Although no benchmarks have yet been established for short-term follow-up or the use of BI-RADS category 3 for breast MRI, early outcome data suggest that the limited imaging provided by AB-MRI may increase the rate of short-term follow-up recommendations, compared with full breast MRI protocols . In reporting their first 2 years of experience with AB-MRI, Marshall et al.  found that in the first 4 months, their BI-RADS category 3 rate was 14.2%. In an effort to decrease the BI-RADS category 3 rate, they required that all BI-RADS category 3 cases be reviewed by at least two other breast radiologists and that their group would review such cases weekly. After the interventions, the group’s use of BI-RADS category 3 decreased to 8.3% in their first year . As with any breast MRI study, when BI-RADS category 3 is assigned, the next recommendations should clearly be stated in the report.
For cases where an MRI-directed ultrasound is recommended for further evaluation of a mass, the MRI report should provide recommendations for next steps, if a follow-up ultrasound shows no finding. If MRI-directed ultrasound shows a probably benign mass, follow-up of the mass can be performed with ultrasound in 6 months, instead of with MRI. In addition, if follow-up with MRI is recommended, it should be an AB-MRI, not a full-protocol examination, to maintain operational costs and facilitate comparison across similar protocols. A final assessment of BI-RADS category 3 should never be used for an enlarging or new solid mass. Benchmarks are well established for outcomes for BI-RADS categories 4 and 5, as well as for PPV2 and PPV3 . Access to the audit data of each individual reader, as well as to the combined data of the group, is essential, so radiologists can compare their outcomes to those of others and seek additional training as needed.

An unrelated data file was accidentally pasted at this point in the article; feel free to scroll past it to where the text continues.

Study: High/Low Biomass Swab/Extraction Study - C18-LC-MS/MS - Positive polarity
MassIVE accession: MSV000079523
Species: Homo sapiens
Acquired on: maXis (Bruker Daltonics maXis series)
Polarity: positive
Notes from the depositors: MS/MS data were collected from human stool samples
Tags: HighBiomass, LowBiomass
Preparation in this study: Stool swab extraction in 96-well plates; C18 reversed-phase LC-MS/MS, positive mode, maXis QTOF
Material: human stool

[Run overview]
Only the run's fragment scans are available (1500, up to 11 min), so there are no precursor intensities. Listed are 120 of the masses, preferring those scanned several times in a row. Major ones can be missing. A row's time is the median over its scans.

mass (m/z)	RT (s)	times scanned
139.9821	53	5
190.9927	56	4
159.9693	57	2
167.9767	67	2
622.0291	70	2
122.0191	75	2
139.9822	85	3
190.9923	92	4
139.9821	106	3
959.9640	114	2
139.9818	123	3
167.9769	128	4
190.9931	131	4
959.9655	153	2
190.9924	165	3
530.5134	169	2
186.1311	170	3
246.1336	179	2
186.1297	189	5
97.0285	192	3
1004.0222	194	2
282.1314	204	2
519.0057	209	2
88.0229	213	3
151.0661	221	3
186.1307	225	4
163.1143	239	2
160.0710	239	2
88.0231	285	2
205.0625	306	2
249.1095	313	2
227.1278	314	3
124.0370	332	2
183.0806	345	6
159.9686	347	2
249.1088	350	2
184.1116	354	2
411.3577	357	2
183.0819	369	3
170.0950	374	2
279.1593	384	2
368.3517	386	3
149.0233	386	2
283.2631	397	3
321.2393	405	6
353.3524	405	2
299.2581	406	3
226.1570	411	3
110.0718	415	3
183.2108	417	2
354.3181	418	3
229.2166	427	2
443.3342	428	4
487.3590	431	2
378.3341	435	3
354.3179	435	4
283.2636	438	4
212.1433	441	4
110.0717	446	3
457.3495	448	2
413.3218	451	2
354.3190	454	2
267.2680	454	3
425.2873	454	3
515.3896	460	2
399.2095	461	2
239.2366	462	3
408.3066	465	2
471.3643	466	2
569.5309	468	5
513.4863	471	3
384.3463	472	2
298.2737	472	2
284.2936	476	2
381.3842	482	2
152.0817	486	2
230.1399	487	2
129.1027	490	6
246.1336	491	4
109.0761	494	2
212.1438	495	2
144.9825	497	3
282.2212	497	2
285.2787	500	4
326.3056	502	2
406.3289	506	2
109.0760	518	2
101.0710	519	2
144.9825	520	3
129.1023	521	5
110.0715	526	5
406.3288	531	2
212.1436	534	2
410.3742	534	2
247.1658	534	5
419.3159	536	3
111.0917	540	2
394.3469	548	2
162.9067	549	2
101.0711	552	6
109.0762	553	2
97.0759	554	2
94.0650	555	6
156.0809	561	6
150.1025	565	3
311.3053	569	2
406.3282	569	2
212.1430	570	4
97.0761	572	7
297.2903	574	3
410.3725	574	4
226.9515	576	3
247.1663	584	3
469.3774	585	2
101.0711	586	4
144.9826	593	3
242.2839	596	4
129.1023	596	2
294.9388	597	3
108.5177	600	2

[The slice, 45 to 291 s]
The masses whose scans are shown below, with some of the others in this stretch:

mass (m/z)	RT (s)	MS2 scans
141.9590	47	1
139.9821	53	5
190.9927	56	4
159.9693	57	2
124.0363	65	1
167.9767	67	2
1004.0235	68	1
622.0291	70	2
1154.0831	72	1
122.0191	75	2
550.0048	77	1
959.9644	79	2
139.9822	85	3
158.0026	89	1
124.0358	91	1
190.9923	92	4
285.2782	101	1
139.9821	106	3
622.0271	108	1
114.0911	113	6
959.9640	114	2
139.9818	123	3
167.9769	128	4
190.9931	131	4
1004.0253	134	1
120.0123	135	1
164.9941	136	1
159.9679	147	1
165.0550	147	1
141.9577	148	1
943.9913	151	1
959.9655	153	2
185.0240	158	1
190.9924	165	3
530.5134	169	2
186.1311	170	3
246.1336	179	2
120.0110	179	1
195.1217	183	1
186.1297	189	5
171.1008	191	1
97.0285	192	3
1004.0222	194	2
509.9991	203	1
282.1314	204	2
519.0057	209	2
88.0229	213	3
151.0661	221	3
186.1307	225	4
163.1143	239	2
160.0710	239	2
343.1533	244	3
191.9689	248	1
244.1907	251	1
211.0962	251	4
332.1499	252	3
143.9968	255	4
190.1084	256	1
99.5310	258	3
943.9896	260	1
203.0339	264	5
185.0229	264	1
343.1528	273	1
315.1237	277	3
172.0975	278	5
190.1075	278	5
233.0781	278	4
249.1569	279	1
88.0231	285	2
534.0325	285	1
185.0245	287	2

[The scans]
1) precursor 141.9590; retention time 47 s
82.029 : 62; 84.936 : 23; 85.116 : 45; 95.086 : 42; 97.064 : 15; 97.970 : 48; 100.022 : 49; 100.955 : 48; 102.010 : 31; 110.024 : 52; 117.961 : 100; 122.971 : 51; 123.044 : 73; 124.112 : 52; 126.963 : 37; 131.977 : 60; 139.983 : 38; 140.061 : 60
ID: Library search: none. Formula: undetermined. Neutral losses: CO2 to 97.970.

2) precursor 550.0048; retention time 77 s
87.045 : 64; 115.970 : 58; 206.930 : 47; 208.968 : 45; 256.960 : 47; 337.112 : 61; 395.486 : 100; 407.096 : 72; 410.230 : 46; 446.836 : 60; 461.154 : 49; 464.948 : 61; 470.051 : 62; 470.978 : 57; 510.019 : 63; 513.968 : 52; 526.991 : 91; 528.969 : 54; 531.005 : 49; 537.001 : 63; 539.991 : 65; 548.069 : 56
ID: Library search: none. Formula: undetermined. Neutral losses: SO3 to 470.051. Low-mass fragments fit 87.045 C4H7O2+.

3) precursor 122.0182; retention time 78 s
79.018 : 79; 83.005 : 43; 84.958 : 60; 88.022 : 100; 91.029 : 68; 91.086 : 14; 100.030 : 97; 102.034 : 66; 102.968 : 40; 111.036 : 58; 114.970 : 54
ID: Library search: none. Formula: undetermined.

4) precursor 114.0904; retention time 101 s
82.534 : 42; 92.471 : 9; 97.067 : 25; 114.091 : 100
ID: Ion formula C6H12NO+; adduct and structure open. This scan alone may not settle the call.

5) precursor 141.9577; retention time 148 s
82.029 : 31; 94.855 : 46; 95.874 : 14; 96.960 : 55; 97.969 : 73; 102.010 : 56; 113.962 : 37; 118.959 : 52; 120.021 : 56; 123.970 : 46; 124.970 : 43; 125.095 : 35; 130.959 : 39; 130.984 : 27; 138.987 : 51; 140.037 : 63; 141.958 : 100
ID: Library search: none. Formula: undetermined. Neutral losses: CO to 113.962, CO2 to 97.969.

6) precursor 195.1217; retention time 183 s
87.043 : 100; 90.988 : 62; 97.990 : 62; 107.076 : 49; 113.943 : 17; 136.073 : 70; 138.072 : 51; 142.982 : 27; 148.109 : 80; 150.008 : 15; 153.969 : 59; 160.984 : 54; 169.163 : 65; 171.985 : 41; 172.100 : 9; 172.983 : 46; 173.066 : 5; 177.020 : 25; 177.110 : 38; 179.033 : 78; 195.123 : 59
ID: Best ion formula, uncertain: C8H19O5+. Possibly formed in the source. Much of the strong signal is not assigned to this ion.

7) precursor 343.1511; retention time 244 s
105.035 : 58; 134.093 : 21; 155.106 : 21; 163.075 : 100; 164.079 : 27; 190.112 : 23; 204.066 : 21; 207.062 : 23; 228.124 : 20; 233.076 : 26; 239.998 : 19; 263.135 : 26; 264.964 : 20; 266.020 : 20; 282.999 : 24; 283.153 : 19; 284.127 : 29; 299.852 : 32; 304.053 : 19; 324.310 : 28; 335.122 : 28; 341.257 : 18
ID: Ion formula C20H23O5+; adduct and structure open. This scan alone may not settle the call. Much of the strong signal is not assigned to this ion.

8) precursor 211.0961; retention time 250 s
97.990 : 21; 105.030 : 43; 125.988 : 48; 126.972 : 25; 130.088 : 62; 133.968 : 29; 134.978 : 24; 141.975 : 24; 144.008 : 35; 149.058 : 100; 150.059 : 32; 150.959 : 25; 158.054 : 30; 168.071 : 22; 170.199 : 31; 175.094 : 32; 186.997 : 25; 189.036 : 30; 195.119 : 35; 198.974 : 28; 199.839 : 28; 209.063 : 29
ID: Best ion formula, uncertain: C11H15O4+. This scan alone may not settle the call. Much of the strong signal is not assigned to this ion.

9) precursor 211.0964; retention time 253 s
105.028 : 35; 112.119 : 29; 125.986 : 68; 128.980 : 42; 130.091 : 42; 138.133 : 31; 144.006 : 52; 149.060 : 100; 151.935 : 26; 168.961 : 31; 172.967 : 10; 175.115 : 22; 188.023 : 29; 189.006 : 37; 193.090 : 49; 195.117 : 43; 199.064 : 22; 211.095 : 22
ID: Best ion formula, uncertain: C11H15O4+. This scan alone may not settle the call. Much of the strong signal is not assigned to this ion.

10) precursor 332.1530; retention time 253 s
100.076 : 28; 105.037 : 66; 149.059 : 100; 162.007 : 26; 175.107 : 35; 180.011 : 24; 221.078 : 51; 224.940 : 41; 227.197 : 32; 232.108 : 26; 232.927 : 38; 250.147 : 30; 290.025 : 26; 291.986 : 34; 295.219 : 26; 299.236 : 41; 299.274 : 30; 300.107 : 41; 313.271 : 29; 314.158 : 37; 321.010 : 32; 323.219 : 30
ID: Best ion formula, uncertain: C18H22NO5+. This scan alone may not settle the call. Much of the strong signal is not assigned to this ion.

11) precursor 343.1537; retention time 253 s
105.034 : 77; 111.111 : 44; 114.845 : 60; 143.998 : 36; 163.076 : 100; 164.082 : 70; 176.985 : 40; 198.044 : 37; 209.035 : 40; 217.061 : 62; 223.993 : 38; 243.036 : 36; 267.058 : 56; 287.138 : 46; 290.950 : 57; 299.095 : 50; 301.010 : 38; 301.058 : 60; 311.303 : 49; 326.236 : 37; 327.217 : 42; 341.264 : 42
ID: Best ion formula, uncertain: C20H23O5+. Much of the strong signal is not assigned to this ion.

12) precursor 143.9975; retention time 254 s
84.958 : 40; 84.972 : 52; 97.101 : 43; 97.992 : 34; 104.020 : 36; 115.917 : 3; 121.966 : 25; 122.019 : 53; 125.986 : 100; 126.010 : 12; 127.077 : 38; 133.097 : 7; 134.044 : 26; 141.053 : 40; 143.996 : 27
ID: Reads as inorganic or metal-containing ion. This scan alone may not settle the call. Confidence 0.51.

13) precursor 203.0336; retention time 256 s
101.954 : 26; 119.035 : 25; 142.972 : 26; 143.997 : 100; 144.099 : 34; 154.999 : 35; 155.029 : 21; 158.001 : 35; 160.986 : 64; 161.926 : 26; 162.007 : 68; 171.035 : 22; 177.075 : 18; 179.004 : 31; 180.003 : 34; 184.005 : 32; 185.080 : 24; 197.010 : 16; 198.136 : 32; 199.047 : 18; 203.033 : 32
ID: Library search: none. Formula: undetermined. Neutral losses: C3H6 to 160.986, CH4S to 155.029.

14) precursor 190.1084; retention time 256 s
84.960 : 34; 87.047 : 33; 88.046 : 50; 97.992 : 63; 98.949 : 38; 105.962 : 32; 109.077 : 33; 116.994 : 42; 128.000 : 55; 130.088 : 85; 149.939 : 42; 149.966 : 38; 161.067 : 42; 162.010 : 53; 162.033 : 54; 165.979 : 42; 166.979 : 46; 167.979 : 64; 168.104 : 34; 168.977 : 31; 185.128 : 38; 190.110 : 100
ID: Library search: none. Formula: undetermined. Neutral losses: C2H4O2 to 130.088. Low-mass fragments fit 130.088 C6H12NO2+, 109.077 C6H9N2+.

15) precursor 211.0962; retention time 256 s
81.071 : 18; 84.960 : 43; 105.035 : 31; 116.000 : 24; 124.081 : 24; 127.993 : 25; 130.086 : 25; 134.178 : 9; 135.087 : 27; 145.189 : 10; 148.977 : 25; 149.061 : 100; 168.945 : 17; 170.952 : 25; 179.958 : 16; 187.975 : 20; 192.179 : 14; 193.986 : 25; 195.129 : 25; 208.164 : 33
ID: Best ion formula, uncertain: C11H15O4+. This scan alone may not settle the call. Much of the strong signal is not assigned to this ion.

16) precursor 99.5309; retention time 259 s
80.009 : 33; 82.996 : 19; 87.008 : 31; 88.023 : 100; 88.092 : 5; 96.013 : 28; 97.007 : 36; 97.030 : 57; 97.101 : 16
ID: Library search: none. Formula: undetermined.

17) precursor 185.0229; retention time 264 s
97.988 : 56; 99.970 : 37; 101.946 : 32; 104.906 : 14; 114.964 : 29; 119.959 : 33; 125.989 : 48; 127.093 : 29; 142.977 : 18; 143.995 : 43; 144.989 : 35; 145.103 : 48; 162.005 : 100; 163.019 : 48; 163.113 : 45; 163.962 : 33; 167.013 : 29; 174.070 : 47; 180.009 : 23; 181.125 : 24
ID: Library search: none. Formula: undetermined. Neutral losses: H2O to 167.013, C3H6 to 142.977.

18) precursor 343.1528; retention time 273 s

As expected, there is a learning curve to the interpretation of any new imaging modality or protocol. Auditing allows the identification of outliers among a group of radiologists and may help target individuals for additional training. As with any new imaging modality, a practice may also consider limiting the number of radiologists reading AB-MRI cases early in the implementation, later expanding the number of readers as the volume of examinations increases and a teaching set of images with known outcomes has been collected for sharing across the group. Furthermore, as outcome data from AB-MR studies continue to evolve, benchmarks will be established for best practices.
Because there currently is no Current Procedural Terminology (CPT) code for AB-MRI, women must self-pay for their examinations without insurance being billed . According to recent reviews of AB-MRI implementation at sites across the United States, out-of-pocket charges vary from $250  to $500 . When appropriate pricing is considered, the cost of the gadolinium-based contrast agent and table time must be considered , as must the costs of any downstream MRI-guided biopsies that may or may not be covered by the patient’s insurance. It should be noted that the out-of-pocket payment may be a barrier for some patients, leading to disparities in access to AB-MRI screening. In a recent survey of 508 patients with dense breasts who were undergoing screening mammography, 67% of patients cited the cost of adjunct screening as the primary deterrent , which was independently associated with younger age . A possible solution could include adjustment of the self-payment costs based on financial need.